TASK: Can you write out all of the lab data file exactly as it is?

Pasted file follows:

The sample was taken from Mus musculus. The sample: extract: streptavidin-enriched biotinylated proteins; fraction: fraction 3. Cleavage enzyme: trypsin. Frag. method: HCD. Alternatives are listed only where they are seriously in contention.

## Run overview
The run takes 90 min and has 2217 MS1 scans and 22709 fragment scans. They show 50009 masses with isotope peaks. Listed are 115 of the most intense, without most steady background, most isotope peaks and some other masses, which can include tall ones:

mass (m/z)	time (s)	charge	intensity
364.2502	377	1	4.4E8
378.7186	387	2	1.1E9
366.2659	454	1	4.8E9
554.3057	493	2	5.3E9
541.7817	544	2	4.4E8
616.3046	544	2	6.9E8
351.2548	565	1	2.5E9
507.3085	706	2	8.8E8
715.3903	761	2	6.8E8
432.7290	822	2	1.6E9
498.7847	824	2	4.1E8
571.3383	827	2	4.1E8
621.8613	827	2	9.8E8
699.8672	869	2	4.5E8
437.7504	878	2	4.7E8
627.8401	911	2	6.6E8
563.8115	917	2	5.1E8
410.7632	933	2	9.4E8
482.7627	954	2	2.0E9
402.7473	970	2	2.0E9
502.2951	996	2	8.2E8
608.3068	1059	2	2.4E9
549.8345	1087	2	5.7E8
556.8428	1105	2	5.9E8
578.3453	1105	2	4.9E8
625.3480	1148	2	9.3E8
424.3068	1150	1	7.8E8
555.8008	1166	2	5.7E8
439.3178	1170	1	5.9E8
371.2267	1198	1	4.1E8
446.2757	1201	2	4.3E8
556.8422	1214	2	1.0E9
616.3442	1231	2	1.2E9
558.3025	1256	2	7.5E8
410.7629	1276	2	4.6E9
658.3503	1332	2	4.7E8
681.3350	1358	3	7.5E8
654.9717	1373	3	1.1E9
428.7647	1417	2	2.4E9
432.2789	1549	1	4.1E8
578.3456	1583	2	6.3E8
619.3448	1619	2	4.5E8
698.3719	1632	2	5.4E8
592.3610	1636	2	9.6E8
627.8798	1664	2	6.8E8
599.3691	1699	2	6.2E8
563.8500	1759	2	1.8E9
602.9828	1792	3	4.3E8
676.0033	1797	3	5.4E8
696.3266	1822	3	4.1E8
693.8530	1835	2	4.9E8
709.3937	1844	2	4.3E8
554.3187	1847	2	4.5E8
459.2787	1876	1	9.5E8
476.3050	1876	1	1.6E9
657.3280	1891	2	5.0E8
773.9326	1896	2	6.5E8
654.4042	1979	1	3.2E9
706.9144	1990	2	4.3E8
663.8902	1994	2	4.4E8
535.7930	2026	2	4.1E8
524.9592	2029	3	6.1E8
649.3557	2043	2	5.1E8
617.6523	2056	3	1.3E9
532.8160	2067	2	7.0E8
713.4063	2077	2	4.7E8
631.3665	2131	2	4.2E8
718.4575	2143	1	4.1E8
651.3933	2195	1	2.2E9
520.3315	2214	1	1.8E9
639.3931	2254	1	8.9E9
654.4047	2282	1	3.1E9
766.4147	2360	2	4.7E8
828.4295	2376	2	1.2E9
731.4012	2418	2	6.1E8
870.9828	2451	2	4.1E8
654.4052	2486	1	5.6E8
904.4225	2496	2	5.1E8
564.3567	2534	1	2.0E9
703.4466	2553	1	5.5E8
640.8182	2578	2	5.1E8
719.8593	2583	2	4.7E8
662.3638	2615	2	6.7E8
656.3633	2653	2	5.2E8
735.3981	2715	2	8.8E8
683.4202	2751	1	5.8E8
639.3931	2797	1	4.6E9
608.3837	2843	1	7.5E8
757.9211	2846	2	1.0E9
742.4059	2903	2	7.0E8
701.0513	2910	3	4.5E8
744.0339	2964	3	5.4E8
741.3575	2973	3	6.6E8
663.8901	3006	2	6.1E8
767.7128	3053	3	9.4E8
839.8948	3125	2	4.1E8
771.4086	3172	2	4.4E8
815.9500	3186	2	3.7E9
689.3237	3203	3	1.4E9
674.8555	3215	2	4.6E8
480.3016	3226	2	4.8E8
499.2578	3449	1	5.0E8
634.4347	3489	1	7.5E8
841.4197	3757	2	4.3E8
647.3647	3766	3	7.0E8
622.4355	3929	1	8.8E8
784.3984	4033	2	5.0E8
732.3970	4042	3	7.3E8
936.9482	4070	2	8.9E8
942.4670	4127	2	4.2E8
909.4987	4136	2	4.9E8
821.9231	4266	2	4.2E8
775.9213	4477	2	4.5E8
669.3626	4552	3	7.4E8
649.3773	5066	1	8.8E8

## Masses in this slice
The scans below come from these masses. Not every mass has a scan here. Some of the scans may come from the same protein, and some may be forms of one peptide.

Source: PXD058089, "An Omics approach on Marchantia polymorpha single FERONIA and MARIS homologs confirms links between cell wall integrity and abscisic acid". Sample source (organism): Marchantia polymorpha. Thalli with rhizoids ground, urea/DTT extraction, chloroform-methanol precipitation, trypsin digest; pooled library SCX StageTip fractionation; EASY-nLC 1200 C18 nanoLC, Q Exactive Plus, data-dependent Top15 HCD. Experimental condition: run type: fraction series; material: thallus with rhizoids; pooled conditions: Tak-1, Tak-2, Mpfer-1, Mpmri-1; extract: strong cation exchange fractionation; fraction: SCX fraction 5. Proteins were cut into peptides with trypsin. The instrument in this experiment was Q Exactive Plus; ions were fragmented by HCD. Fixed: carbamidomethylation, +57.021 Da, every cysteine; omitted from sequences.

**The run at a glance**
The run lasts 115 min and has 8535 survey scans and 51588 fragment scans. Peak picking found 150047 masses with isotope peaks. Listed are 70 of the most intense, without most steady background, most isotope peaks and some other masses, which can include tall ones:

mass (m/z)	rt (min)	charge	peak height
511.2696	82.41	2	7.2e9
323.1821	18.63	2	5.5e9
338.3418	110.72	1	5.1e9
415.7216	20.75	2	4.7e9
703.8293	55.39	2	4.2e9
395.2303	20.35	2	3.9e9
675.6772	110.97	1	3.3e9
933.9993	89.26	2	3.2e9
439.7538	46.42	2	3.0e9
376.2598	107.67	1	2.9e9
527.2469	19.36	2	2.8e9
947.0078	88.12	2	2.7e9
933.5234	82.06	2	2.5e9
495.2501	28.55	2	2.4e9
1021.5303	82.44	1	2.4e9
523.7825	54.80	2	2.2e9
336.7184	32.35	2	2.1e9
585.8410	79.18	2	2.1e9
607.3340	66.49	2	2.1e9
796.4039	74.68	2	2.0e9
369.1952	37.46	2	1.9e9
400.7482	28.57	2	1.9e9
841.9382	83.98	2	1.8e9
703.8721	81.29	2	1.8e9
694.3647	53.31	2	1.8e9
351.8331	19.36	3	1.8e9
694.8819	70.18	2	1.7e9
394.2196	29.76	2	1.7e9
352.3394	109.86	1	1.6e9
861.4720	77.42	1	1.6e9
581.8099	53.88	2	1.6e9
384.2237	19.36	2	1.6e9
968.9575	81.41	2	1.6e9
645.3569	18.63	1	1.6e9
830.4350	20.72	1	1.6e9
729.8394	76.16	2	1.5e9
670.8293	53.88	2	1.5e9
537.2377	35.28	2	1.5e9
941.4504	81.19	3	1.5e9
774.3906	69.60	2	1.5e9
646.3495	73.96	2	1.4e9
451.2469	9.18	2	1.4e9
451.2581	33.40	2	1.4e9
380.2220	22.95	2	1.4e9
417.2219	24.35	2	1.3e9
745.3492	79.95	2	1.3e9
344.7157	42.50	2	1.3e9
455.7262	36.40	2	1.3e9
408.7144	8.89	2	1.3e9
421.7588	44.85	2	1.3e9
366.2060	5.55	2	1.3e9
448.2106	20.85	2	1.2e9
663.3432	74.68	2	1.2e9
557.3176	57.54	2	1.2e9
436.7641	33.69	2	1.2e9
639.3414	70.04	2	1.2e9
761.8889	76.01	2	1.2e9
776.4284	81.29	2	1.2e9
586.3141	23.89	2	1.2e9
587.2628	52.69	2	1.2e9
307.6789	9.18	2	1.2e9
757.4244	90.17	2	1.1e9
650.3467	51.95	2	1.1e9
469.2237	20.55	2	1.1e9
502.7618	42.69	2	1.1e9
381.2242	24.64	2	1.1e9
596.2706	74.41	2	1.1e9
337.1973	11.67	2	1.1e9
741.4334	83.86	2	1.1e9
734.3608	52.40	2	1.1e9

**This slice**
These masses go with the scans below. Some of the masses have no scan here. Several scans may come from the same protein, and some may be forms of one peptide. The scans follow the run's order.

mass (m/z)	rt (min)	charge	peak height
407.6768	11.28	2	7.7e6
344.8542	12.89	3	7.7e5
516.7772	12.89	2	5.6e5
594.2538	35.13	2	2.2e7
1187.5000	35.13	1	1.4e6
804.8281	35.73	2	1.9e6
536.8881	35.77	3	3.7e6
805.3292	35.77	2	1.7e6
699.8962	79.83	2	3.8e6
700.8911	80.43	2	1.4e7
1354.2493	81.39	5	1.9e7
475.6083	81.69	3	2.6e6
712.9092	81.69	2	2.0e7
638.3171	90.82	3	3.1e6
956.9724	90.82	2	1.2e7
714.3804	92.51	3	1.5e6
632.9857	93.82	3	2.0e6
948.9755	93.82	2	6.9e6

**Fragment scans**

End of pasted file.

The sample was taken from Mus musculus. The sample: extract: streptavidin-enriched biotinylated proteins; fraction: fraction 3. Cleavage enzyme: trypsin. Frag. method: HCD. Alternatives are listed only where they are seriously in contention.

## Run overview
The run takes 90 min and has 2217 MS1 scans and 22709 fragment scans. They show 50009 masses with isotope peaks. Listed are 115 of the most intense, without most steady background, most isotope peaks and some other masses, which can include tall ones:

mass (m/z)	time (s)	charge	intensity
364.2502	377	1	4.4E8
378.7186	387	2	1.1E9
366.2659	454	1	4.8E9
554.3057	493	2	5.3E9
541.7817	544	2	4.4E8
616.3046	544	2	6.9E8
351.2548	565	1	2.5E9
507.3085	706	2	8.8E8
715.3903	761	2	6.8E8
432.7290	822	2	1.6E9
498.7847	824	2	4.1E8
571.3383	827	2	4.1E8
621.8613	827	2	9.8E8
699.8672	869	2	4.5E8
437.7504	878	2	4.7E8
627.8401	911	2	6.6E8
563.8115	917	2	5.1E8
410.7632	933	2	9.4E8
482.7627	954	2	2.0E9
402.7473	970	2	2.0E9
502.2951	996	2	8.2E8
608.3068	1059	2	2.4E9
549.8345	1087	2	5.7E8
556.8428	1105	2	5.9E8
578.3453	1105	2	4.9E8
625.3480	1148	2	9.3E8
424.3068	1150	1	7.8E8
555.8008	1166	2	5.7E8
439.3178	1170	1	5.9E8
371.2267	1198	1	4.1E8
446.2757	1201	2	4.3E8
556.8422	1214	2	1.0E9
616.3442	1231	2	1.2E9
558.3025	1256	2	7.5E8
410.7629	1276	2	4.6E9
658.3503	1332	2	4.7E8
681.3350	1358	3	7.5E8
654.9717	1373	3	1.1E9
428.7647	1417	2	2.4E9
432.2789	1549	1	4.1E8
578.3456	1583	2	6.3E8
619.3448	1619	2	4.5E8
698.3719	1632	2	5.4E8
592.3610	1636	2	9.6E8
627.8798	1664	2	6.8E8
599.3691	1699	2	6.2E8
563.8500	1759	2	1.8E9
602.9828	1792	3	4.3E8
676.0033	1797	3	5.4E8
696.3266	1822	3	4.1E8
693.8530	1835	2	4.9E8
709.3937	1844	2	4.3E8
554.3187	1847	2	4.5E8
459.2787	1876	1	9.5E8
476.3050	1876	1	1.6E9
657.3280	1891	2	5.0E8
773.9326	1896	2	6.5E8
654.4042	1979	1	3.2E9
706.9144	1990	2	4.3E8
663.8902	1994	2	4.4E8
535.7930	2026	2	4.1E8
524.9592	2029	3	6.1E8
649.3557	2043	2	5.1E8
617.6523	2056	3	1.3E9
532.8160	2067	2	7.0E8
713.4063	2077	2	4.7E8
631.3665	2131	2	4.2E8
718.4575	2143	1	4.1E8
651.3933	2195	1	2.2E9
520.3315	2214	1	1.8E9
639.3931	2254	1	8.9E9
654.4047	2282	1	3.1E9
766.4147	2360	2	4.7E8
828.4295	2376	2	1.2E9
731.4012	2418	2	6.1E8
870.9828	2451	2	4.1E8
654.4052	2486	1	5.6E8
904.4225	2496	2	5.1E8
564.3567	2534	1	2.0E9
703.4466	2553	1	5.5E8
640.8182	2578	2	5.1E8
719.8593	2583	2	4.7E8
662.3638	2615	2	6.7E8
656.3633	2653	2	5.2E8
735.3981	2715	2	8.8E8
683.4202	2751	1	5.8E8
639.3931	2797	1	4.6E9
608.3837	2843	1	7.5E8
757.9211	2846	2	1.0E9
742.4059	2903	2	7.0E8
701.0513	2910	3	4.5E8
744.0339	2964	3	5.4E8
741.3575	2973	3	6.6E8
663.8901	3006	2	6.1E8
767.7128	3053	3	9.4E8
839.8948	3125	2	4.1E8
771.4086	3172	2	4.4E8
815.9500	3186	2	3.7E9
689.3237	3203	3	1.4E9
674.8555	3215	2	4.6E8
480.3016	3226	2	4.8E8
499.2578	3449	1	5.0E8
634.4347	3489	1	7.5E8
841.4197	3757	2	4.3E8
647.3647	3766	3	7.0E8
622.4355	3929	1	8.8E8
784.3984	4033	2	5.0E8
732.3970	4042	3	7.3E8
936.9482	4070	2	8.9E8
942.4670	4127	2	4.2E8
909.4987	4136	2	4.9E8
821.9231	4266	2	4.2E8
775.9213	4477	2	4.5E8
669.3626	4552	3	7.4E8
649.3773	5066	1	8.8E8

## Masses in this slice
The scans below come from these masses. Not every mass has a scan here. Some of the scans may come from the same protein, and some may be forms of one peptide.

Source: PXD058089, "An Omics approach on Marchantia polymorpha single FERONIA and MARIS homologs confirms links between cell wall integrity and abscisic acid". Sample source (organism): Marchantia polymorpha. Thalli with rhizoids ground, urea/DTT extraction, chloroform-methanol precipitation, trypsin digest; pooled library SCX StageTip fractionation; EASY-nLC 1200 C18 nanoLC, Q Exactive Plus, data-dependent Top15 HCD. Experimental condition: run type: fraction series; material: thallus with rhizoids; pooled conditions: Tak-1, Tak-2, Mpfer-1, Mpmri-1; extract: strong cation exchange fractionation; fraction: SCX fraction 5. Proteins were cut into peptides with trypsin. The instrument in this experiment was Q Exactive Plus; ions were fragmented by HCD. Fixed: carbamidomethylation, +57.021 Da, every cysteine; omitted from sequences.

**The run at a glance**
The run lasts 115 min and has 8535 survey scans and 51588 fragment scans. Peak picking found 150047 masses with isotope peaks. Listed are 70 of the most intense, without most steady background, most isotope peaks and some other masses, which can include tall ones:

mass (m/z)	rt (min)	charge	peak height
511.2696	82.41	2	7.2e9
323.1821	18.63	2	5.5e9
338.3418	110.72	1	5.1e9
415.7216	20.75	2	4.7e9
703.8293	55.39	2	4.2e9
395.2303	20.35	2	3.9e9
675.6772	110.97	1	3.3e9
933.9993	89.26	2	3.2e9
439.7538	46.42	2	3.0e9
376.2598	107.67	1	2.9e9
527.2469	19.36	2	2.8e9
947.0078	88.12	2	2.7e9
933.5234	82.06	2	2.5e9
495.2501	28.55	2	2.4e9
1021.5303	82.44	1	2.4e9
523.7825	54.80	2	2.2e9
336.7184	32.35	2	2.1e9
585.8410	79.18	2	2.1e9
607.3340	66.49	2	2.1e9
796.4039	74.68	2	2.0e9
369.1952	37.46	2	1.9e9
400.7482	28.57	2	1.9e9
841.9382	83.98	2	1.8e9
703.8721	81.29	2	1.8e9
694.3647	53.31	2	1.8e9
351.8331	19.36	3	1.8e9
694.8819	70.18	2	1.7e9
394.2196	29.76	2	1.7e9
352.3394	109.86	1	1.6e9
861.4720	77.42	1	1.6e9
581.8099	53.88	2	1.6e9
384.2237	19.36	2	1.6e9
968.9575	81.41	2	1.6e9
645.3569	18.63	1	1.6e9
830.4350	20.72	1	1.6e9
729.8394	76.16	2	1.5e9
670.8293	53.88	2	1.5e9
537.2377	35.28	2	1.5e9
941.4504	81.19	3	1.5e9
774.3906	69.60	2	1.5e9
646.3495	73.96	2	1.4e9
451.2469	9.18	2	1.4e9
451.2581	33.40	2	1.4e9
380.2220	22.95	2	1.4e9
417.2219	24.35	2	1.3e9
745.3492	79.95	2	1.3e9
344.7157	42.50	2	1.3e9
455.7262	36.40	2	1.3e9
408.7144	8.89	2	1.3e9
421.7588	44.85	2	1.3e9
366.2060	5.55	2	1.3e9
448.2106	20.85	2	1.2e9
663.3432	74.68	2	1.2e9
557.3176	57.54	2	1.2e9
436.7641	33.69	2	1.2e9
639.3414	70.04	2	1.2e9
761.8889	76.01	2	1.2e9
776.4284	81.29	2	1.2e9
586.3141	23.89	2	1.2e9
587.2628	52.69	2	1.2e9
307.6789	9.18	2	1.2e9
757.4244	90.17	2	1.1e9
650.3467	51.95	2	1.1e9
469.2237	20.55	2	1.1e9
502.7618	42.69	2	1.1e9
381.2242	24.64	2	1.1e9
596.2706	74.41	2	1.1e9
337.1973	11.67	2	1.1e9
741.4334	83.86	2	1.1e9
734.3608	52.40	2	1.1e9

**This slice**
These masses go with the scans below. Some of the masses have no scan here. Several scans may come from the same protein, and some may be forms of one peptide. The scans follow the run's order.

mass (m/z)	rt (min)	charge	peak height
407.6768	11.28	2	7.7e6
344.8542	12.89	3	7.7e5
516.7772	12.89	2	5.6e5
594.2538	35.13	2	2.2e7
1187.5000	35.13	1	1.4e6
804.8281	35.73	2	1.9e6
536.8881	35.77	3	3.7e6
805.3292	35.77	2	1.7e6
699.8962	79.83	2	3.8e6
700.8911	80.43	2	1.4e7
1354.2493	81.39	5	1.9e7
475.6083	81.69	3	2.6e6
712.9092	81.69	2	2.0e7
638.3171	90.82	3	3.1e6
956.9724	90.82	2	1.2e7
714.3804	92.51	3	1.5e6
632.9857	93.82	3	2.0e6
948.9755	93.82	2	6.9e6

**Fragment scans**